MANHASSET, NY -- A proof-of-concept prototype microphone implanted in the middle ear promises to partly offset the need for wearing an outer hearing aid.
The device would still require patients to wear a charger behind the ear while sleeping to recharge an implanted battery.
The current prototype of the packaged, middle-ear microphone measures 2.5 x 6.2 mm and weighs 25 mgrams, or less than a thousandth of an ounce.
The package is to be reduced to 2 x 2 mm, according to researchers Darrin J. Young, associate professor of electrical and computer engineering at the University of Utah and USTAR, the Utah Science Technology and Research initiative.
The National Institutes of Health says almost 220,000 people worldwide with profound deafness or severe hearing impairment have received cochlear implants, about one-third of them in the United States, where two-fifths of the recipients are children.
A microphone and related electronics worn outside the head raises reliability issues, prevents patients from swimming and creates social stigma.
The system developed by Young implants all the external components. Sound moves through the ear canal to the eardrum, which vibrates as it does normally. An attached accelerometer sensor detects the vibration at the umbo part of the ear and thru processor converts them into electrical signals that are sent to the electrodes in the cochlea.
“Everything is the same as a conventional cochlear implant, except we use an implantable microphone that uses the vibration of the bone,” Young explained.
Young conducted the study with Mark Zurcher and Wen Ko, who are his former electrical engineering colleagues at Case Western Reserve University in Cleveland, and with ear-nose-throat physicians Maroun Semaan and Cliff Megerian of University Hospitals Case Medical Center.
The study was funded by the National Institutes of Health (NIH-DC-006850).
The device has been successfully tested in the ear canals of four cadavers. Tests in people are about three years away, according to Young.
Research without a real purpose: This middle ear microphone reinvents the wheel, as it duplicates the microphone used in the Envoy Esteem implanted hearing aid, like the ones Sarah Churman has implanted in her, as we all saw in the viral video last fall:
What's more, this particular mic system does a rather poor job, compared to the piezo mic in the Esteem:
"To demonstrate the microphone, Young also used it to record the start of Beethoven’s Ninth Symphony while implanted in a cadaver ear. It is easily recognizable, even if somewhat fuzzy and muffled."
Finally, the whole concept of using the tympanic membrane as a microphone diaphragm is flawed, as when there is suppurative or non-suppurative otitis media (middle ear fluid), the sound is no longer crystal clear, and becomes badly muffled. Furthermore, there is the issue of instability ("feedback") when a tympanic membrane microphone is occupying the same pea-sized space in the middle ear cavity as a mechanical transducer coupled to the oval or round window to provide mechanical/acoustic stimulation to the perilymph in the scala vestibule & scala tympani. [Of course, this does not occur when electrical hearing is being used, as the spiral ganglion is being stimulated by the electrodes in the cochlear implant.]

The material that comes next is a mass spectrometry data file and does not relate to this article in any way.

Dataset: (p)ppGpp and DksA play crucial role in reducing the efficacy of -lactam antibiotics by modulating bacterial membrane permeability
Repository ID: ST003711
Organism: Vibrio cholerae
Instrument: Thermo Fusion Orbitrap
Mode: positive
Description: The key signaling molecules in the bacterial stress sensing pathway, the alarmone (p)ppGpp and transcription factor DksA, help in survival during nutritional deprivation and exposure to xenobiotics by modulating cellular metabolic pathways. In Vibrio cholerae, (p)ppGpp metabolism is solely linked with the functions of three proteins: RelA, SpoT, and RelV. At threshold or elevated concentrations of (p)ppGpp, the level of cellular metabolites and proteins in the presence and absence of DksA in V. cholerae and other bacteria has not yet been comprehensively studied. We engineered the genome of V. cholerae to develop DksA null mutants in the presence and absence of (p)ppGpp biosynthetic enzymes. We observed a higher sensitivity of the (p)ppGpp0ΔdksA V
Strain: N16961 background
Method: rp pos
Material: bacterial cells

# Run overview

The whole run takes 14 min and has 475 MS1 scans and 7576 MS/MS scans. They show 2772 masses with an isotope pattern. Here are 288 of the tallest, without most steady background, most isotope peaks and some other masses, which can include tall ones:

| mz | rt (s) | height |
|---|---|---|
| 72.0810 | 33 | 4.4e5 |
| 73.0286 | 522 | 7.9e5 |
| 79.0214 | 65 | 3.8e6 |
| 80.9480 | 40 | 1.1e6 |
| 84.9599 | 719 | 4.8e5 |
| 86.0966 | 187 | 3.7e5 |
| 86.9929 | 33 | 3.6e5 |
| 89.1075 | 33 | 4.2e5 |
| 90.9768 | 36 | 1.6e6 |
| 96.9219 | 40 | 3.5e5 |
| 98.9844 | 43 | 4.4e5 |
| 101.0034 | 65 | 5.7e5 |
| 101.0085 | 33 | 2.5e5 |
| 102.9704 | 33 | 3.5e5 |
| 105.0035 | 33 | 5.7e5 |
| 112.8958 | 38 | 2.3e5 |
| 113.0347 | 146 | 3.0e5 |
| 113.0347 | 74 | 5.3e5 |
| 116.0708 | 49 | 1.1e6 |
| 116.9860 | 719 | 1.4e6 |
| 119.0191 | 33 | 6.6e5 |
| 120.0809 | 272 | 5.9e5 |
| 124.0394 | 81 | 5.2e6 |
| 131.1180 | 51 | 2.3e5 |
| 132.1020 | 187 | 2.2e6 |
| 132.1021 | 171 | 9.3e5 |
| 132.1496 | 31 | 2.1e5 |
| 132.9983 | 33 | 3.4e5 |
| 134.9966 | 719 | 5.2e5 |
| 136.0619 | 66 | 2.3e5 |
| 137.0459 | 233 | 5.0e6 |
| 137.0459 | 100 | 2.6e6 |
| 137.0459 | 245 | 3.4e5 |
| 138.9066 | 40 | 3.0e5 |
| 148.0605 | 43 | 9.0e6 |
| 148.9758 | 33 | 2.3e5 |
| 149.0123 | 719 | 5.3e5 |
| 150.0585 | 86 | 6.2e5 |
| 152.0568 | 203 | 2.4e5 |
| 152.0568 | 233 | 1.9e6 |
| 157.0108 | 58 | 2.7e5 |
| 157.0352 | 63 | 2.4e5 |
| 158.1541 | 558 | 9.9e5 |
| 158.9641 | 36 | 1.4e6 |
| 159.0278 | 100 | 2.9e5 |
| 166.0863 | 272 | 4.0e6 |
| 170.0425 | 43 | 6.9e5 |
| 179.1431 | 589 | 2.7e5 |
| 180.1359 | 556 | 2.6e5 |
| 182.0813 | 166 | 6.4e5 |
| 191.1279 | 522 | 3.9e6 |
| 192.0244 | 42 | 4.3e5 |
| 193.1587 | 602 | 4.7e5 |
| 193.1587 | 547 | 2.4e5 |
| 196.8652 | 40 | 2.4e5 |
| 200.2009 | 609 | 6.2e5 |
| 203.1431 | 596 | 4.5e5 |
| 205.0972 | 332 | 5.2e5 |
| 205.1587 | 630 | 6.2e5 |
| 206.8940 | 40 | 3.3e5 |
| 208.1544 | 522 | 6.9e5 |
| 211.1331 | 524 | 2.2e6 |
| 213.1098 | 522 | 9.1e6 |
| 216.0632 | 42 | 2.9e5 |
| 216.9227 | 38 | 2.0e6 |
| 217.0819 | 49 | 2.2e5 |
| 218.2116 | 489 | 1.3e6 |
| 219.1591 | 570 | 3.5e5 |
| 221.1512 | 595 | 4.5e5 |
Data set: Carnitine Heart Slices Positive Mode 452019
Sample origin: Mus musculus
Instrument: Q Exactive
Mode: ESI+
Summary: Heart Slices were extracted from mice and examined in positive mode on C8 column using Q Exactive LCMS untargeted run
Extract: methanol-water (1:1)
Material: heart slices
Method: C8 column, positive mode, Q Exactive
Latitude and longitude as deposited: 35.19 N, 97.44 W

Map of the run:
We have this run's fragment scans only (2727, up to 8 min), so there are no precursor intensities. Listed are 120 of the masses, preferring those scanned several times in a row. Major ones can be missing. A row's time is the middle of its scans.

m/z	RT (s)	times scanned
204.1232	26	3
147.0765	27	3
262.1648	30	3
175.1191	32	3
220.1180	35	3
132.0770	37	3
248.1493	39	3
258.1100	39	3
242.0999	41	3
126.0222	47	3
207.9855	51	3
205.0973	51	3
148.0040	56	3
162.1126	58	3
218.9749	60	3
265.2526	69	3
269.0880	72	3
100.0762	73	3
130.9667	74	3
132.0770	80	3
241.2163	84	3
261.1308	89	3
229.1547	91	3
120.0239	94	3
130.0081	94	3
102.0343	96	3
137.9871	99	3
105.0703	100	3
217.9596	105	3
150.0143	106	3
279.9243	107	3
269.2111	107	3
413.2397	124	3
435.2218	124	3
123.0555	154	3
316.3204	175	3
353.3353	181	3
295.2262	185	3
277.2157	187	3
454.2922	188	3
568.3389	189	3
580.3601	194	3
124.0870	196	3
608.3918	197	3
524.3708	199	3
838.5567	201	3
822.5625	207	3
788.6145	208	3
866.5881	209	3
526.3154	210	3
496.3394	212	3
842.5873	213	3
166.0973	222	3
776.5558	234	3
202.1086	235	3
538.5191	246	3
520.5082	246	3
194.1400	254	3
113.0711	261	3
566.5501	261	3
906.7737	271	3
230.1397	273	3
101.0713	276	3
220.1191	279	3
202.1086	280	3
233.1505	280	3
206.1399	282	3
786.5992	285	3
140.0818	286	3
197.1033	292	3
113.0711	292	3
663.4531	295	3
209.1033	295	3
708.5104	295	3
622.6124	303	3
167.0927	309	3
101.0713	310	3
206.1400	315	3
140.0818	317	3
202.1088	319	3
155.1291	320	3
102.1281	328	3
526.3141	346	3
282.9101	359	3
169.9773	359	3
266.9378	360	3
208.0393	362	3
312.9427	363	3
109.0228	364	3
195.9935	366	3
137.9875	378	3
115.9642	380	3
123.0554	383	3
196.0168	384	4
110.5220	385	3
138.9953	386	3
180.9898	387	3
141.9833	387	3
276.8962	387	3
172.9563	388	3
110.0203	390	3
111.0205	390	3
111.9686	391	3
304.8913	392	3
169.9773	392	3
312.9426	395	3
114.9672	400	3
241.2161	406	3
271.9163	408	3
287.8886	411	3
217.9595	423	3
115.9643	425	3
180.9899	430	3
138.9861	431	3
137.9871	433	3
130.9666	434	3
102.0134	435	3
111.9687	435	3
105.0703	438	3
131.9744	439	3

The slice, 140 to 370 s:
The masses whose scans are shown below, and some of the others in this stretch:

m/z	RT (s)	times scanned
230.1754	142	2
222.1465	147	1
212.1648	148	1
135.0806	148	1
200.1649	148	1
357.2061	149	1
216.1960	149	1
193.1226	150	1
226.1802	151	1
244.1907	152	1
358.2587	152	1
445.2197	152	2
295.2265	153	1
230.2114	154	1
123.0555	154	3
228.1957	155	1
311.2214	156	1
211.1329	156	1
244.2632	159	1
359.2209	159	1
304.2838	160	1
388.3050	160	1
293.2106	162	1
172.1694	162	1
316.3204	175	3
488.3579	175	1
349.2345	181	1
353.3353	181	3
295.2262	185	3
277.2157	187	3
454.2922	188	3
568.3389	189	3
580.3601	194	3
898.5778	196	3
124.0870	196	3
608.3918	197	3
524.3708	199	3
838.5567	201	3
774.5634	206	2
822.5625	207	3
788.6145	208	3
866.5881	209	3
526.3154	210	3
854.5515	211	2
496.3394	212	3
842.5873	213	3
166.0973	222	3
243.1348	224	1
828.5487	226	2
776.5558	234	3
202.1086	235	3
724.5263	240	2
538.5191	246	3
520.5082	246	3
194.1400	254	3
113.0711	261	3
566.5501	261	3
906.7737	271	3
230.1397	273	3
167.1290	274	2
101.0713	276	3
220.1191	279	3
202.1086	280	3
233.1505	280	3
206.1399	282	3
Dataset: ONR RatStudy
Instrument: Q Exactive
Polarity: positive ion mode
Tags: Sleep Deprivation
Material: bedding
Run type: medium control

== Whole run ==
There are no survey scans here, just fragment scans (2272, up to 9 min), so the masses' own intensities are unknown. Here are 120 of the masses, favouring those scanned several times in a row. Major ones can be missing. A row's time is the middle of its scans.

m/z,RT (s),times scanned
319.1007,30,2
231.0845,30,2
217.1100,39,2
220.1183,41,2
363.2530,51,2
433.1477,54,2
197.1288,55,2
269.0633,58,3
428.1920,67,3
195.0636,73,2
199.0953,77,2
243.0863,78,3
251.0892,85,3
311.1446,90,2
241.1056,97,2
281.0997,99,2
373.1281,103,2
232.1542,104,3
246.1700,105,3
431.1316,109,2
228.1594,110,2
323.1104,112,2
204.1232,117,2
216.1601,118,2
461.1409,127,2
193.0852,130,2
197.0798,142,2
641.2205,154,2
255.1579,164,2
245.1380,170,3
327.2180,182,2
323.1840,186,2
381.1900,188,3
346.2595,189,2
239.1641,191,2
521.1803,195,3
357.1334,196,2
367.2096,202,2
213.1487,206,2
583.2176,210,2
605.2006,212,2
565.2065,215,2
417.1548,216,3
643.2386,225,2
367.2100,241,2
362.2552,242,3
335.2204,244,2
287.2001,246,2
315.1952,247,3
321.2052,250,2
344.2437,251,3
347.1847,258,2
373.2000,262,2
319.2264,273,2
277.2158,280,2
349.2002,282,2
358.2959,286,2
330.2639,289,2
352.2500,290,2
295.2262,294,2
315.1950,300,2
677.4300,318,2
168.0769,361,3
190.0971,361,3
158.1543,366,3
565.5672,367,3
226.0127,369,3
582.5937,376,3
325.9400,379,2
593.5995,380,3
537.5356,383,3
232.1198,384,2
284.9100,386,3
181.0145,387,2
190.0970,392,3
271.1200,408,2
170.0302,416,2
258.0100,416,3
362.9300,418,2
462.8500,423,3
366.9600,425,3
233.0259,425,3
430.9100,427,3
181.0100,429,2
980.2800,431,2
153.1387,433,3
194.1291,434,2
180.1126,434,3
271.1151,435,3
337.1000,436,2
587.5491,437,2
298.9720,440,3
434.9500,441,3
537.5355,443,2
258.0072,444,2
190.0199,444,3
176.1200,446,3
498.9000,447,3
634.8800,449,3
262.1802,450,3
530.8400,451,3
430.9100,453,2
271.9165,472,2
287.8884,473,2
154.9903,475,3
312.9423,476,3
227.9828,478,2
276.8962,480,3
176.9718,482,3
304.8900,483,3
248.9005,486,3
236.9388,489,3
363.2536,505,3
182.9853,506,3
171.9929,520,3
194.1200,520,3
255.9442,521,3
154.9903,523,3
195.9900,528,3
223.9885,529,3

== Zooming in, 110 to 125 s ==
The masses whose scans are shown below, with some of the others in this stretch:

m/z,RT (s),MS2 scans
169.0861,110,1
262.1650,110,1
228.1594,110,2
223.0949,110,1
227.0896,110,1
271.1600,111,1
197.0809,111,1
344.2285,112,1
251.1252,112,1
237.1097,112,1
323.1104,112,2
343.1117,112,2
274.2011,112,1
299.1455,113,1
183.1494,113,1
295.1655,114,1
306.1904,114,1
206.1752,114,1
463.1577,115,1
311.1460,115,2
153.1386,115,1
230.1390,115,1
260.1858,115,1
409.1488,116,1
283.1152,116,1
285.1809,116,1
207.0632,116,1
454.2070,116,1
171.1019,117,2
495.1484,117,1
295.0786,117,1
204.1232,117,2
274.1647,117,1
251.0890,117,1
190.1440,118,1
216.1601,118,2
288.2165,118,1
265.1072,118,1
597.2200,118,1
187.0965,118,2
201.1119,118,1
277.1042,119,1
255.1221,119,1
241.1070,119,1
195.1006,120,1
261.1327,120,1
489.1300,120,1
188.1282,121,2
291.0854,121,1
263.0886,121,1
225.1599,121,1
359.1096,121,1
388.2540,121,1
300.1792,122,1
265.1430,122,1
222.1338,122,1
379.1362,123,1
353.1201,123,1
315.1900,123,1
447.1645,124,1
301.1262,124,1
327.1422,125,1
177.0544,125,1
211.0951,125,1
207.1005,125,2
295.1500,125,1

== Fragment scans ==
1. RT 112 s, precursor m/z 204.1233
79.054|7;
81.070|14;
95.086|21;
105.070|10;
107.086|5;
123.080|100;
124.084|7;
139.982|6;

But implanting the microphone directly under the skin, like as is done with the Otologics Carina, has its' own issues, due to head noises and also the loss of any directionality and resonances from the pinna & canal.
Editor, The Hearing Blog
You have a rich blog and know a lot. My own pedestrian opinion is that any research project that integrates electronics so that hearing-impaired people can be helped is a good thing. Hopefully from all the research we will manage to arrive at a cheap, reliable and socially acceptable implantable acoustic amplifier that may make it possible for impaired people to hear. Is there a more commercially ready device out there now?
This is very new good news. This will greatly benefit the 220,000 people worldwide and will help them lead a normal life. Can't we re-charge this device by generating electricity using head movements ?
How about stereophonic microphones on glasses frames (right and left sides)? Transcutaneous transmission of the signals from antennae in the glasses temples (the supporting arms on either side of the head) to receivers embedded within the person's temples would avoid the need for intact middle ear structures.